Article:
March 28, 2013
New York, NY – New York City Councilwoman and mayoral hopeful Christine Quinn lauded car wash workers on Wednesday night for their courage in fighting industry-wide abuses – but she failed to say whether or not she supports the legislation that would allow “washeros” to take a day off of work if they get sick. (Read More/Watch Video)
New York City “washeros” belonging to the Wash NY campaign are calling for paid sick days as part of a list of demands that includes overall dignity and respect on the job, health insurance and safeguards against wealthy owners digging into their tips.
“We’re in negotiations about that legislation right now so, I’m going to leave that for the ongoing negotiations,” Quinn told LaborPress when asked about the Paid Sick Time Act now languishing in the New York City Council.
Earlier this week, Crain’s Insider reported that Quinn – who has for the last three years used her position as speaker to block a vote on paid sick days – is now directly working with both 32BJ SEIU and 1199 SEIU on a new deal involving the paid sick days bill.
The pending legislation enjoys a super-majority in the New York City Council and would force businesses with five or more employees to extend a week of paid sick days to their workers each year. Those businesses with fewer than five employees would not have to pay their workers who get sick, but they would have to allow them the same time off to recuperate, or care for a family member.
This current incarnation of the paid sick days bill is already a watered down version of the one originally introduced over 1,000 days ago. When pressed further on Wednesday night and asked what specifically about the bill she opposes, Quinn said, “We’re in the thick of negotiations right now, so we’ve all agreed to have kind of a press blackout while we’re in the midst of negotiations.”
Retail, Wholesale and Department Store Union [RWDSU] President Stuart Appelbaum said that he is “encouraged” by the way those negotiations are shaping up.
Over the last year, RWDSU, along with and Make the Road New York and New York Communities for Change, have made history together by successfully organizing car wash workers around the city for the first time ever.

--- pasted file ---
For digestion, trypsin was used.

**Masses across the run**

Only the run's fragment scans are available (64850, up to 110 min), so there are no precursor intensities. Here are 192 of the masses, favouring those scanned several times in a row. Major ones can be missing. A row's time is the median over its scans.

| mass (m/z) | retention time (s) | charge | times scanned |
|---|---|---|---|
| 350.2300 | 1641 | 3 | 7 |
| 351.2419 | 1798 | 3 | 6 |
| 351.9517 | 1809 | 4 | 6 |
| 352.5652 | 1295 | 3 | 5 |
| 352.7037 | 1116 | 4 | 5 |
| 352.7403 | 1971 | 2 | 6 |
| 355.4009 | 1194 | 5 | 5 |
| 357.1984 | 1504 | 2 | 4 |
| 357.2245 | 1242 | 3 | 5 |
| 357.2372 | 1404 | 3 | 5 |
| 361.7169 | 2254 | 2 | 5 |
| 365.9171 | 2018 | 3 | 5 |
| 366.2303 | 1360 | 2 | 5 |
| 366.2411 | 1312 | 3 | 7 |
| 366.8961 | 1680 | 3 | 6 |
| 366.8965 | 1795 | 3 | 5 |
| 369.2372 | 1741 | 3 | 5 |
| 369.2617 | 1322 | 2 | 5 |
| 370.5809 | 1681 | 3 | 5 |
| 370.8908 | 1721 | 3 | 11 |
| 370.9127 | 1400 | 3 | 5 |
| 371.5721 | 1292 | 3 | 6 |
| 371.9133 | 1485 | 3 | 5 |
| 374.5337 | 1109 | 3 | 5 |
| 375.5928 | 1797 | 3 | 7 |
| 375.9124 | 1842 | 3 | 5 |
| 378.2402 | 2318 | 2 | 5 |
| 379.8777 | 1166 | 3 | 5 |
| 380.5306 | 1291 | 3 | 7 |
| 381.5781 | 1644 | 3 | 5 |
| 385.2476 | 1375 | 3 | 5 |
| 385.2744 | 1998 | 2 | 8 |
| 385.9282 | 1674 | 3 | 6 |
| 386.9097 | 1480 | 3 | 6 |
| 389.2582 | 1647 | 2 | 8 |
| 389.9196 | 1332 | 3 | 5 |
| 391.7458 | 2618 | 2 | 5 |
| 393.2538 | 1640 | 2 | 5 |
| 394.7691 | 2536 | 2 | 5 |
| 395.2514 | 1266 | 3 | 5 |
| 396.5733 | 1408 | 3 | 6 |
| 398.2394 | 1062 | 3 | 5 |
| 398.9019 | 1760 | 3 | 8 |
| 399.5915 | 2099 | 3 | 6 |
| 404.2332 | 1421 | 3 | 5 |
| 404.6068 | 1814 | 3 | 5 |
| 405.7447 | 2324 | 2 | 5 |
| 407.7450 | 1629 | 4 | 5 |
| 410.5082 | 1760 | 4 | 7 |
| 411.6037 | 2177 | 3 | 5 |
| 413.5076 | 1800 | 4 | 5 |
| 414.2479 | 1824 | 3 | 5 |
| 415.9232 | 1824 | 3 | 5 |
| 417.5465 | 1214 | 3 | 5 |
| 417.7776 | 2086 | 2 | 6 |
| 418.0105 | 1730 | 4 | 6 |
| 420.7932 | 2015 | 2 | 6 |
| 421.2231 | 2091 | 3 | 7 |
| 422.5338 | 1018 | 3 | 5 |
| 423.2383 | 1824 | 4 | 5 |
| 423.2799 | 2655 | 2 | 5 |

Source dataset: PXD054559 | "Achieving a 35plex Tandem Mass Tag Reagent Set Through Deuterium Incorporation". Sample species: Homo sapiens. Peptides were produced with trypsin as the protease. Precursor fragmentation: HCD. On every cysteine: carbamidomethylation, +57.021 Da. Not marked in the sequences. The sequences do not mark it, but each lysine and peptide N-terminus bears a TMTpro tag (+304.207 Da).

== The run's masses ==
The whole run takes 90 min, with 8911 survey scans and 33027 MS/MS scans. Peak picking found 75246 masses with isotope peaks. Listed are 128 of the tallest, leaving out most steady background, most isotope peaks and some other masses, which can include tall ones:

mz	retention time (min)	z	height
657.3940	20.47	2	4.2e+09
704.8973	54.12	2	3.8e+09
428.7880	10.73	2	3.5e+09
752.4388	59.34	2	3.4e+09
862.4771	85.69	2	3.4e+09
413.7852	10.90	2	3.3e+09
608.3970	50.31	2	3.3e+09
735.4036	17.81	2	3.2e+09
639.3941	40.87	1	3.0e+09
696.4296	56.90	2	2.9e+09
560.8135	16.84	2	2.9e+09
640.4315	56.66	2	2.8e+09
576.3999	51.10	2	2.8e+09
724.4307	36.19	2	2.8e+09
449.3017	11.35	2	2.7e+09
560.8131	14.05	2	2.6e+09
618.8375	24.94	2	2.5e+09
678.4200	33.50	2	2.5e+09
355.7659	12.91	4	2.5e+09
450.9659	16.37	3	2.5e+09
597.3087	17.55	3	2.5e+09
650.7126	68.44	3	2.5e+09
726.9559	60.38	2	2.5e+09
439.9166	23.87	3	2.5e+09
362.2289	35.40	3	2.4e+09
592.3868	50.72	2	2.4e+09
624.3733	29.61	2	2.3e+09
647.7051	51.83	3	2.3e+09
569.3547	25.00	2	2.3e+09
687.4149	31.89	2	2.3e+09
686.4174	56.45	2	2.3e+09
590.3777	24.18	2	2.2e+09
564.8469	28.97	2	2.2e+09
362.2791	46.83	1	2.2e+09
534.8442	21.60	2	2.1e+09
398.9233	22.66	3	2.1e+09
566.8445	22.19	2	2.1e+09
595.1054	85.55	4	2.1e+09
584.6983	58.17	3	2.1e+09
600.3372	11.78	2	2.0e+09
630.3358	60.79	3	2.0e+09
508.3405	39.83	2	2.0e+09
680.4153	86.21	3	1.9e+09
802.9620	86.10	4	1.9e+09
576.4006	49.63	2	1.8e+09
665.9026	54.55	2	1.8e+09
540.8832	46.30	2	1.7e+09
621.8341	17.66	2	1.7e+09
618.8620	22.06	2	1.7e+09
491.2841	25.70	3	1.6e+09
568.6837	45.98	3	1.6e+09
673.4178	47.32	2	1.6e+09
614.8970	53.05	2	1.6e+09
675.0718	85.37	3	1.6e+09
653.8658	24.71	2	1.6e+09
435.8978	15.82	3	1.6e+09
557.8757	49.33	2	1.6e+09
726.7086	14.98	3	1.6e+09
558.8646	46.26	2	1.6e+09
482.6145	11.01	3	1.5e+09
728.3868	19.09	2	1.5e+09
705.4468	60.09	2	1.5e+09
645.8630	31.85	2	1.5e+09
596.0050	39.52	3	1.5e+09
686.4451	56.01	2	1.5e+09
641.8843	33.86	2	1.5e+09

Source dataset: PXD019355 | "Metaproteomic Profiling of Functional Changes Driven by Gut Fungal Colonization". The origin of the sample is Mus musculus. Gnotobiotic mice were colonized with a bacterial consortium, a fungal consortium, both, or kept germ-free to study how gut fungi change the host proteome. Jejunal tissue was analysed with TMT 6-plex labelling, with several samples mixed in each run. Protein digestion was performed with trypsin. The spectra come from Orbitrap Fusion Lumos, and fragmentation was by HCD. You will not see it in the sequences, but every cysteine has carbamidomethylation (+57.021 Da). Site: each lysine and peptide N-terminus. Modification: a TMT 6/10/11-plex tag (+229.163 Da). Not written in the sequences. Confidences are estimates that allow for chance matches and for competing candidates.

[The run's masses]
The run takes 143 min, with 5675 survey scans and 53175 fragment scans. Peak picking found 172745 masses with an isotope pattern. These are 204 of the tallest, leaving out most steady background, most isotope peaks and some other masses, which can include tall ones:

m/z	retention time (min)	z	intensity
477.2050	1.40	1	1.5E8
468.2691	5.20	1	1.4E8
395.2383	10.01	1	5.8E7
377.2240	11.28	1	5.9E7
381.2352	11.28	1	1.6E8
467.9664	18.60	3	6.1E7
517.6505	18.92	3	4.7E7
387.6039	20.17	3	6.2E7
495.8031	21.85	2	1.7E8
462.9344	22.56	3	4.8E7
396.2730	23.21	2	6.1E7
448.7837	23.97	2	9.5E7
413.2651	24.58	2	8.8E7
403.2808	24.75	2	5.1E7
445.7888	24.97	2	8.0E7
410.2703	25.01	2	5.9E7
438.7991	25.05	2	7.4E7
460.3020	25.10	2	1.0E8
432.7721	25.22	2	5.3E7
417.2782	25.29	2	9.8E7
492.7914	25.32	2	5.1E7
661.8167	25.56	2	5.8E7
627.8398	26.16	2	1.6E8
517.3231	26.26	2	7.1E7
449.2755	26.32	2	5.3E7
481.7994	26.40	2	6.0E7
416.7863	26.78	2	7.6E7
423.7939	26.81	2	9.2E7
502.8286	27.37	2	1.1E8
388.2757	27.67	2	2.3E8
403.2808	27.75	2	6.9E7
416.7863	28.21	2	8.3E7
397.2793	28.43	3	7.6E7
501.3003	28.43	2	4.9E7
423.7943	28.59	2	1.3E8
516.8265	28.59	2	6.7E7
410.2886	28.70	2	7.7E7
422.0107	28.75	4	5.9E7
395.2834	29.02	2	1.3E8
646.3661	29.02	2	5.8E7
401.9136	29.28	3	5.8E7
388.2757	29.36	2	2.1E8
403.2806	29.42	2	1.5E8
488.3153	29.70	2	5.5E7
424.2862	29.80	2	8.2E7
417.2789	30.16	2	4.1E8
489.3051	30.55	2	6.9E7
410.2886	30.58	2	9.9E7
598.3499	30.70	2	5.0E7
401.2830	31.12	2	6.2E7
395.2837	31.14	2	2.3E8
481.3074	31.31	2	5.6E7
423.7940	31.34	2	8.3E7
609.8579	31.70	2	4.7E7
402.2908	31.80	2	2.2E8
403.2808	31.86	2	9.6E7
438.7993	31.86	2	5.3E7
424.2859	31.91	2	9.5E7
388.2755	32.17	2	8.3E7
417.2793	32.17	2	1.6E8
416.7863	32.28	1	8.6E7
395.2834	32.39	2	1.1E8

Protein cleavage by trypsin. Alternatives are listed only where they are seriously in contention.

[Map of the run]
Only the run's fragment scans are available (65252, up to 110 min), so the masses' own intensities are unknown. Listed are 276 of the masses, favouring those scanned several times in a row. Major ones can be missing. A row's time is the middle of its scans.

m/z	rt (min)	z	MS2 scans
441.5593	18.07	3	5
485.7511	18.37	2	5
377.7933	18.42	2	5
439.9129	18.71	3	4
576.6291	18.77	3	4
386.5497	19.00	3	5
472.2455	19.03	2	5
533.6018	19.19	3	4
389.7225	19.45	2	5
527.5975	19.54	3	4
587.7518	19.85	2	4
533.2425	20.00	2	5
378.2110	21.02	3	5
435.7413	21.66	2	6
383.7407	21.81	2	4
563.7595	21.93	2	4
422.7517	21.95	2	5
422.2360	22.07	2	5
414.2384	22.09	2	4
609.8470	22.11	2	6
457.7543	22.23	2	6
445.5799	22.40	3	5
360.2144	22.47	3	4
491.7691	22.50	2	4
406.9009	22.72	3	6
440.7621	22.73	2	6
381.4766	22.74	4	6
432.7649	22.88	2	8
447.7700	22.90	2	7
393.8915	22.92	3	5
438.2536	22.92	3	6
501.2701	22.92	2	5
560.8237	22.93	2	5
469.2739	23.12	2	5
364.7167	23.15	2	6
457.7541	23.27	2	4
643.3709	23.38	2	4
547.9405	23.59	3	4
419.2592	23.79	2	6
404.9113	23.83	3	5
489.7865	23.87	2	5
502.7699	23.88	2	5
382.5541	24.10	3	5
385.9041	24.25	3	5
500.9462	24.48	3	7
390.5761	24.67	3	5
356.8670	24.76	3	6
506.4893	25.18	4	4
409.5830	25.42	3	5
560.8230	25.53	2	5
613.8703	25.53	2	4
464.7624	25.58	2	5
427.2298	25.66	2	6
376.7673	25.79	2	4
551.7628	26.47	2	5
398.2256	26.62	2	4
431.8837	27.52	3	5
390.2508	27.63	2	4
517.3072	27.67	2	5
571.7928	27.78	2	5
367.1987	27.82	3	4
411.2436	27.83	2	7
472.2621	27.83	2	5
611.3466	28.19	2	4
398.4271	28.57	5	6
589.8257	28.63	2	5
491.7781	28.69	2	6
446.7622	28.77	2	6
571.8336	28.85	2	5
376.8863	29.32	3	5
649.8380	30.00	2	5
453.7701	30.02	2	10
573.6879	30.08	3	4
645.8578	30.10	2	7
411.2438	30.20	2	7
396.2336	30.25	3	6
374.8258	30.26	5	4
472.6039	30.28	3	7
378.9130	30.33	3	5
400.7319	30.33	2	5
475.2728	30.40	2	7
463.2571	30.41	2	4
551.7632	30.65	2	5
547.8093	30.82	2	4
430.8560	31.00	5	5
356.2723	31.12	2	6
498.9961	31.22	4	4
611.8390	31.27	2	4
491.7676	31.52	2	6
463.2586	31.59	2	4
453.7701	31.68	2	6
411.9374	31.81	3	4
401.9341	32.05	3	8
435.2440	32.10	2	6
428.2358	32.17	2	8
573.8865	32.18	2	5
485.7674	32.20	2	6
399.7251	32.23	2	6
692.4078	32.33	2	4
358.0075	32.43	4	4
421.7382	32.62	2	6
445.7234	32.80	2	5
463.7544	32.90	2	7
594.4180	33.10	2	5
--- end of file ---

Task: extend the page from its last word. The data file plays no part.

“I always felt that the speaker supports paid sick days,” Appelbaum said. “But for her, it was a question of when and how. I think that it’s important to try to do it as quickly as possible, and as strongly as possible. And I’m delighted to see that there appears to be movement going on now.”
But not everyone is as enthusiastic about the deal that Quinn and her supporters might ultimately hatch.
Bill de Blasio – Quinn’s rival to succeed Mayor Mike Bloomberg – argues that whatever deal the speaker might be crafting, is in danger of being far too weak.
“According to the Community Services Society, almost half of all Latinos in New York City are denied paid sick leave, and 63 percent of low-income Latinos have no access to paid sick days,” de Blasio said. “This is a huge, and unacceptable disparity, and is yet another reason why the time is now for Speaker Quinn to stop stalling and finally bring Paid Sick Leave to a vote. It's also a huge reason why we need strong, uncompromising paid sick protections that leave no New Yorkers behind, and not some watered-down bill that could shut out hundreds of thousands.”
Throughout her steadfast refusal to back paid sick days legislation, Quinn has maintained that if enacted, the measure her city council colleagues have already created would hurt too many businesses.
At the same time, a growing list of opponents including grassroots groups, newspapers, elected officials, physicians and even small businesses owners, have argued that paid sick days covering over a million workers currently unprotected should they fall ill, would benefit the entire city.
Editor's Note: Since the time of this writing Quinn has reportedly agreed to a compromise version of the paid sick days bill.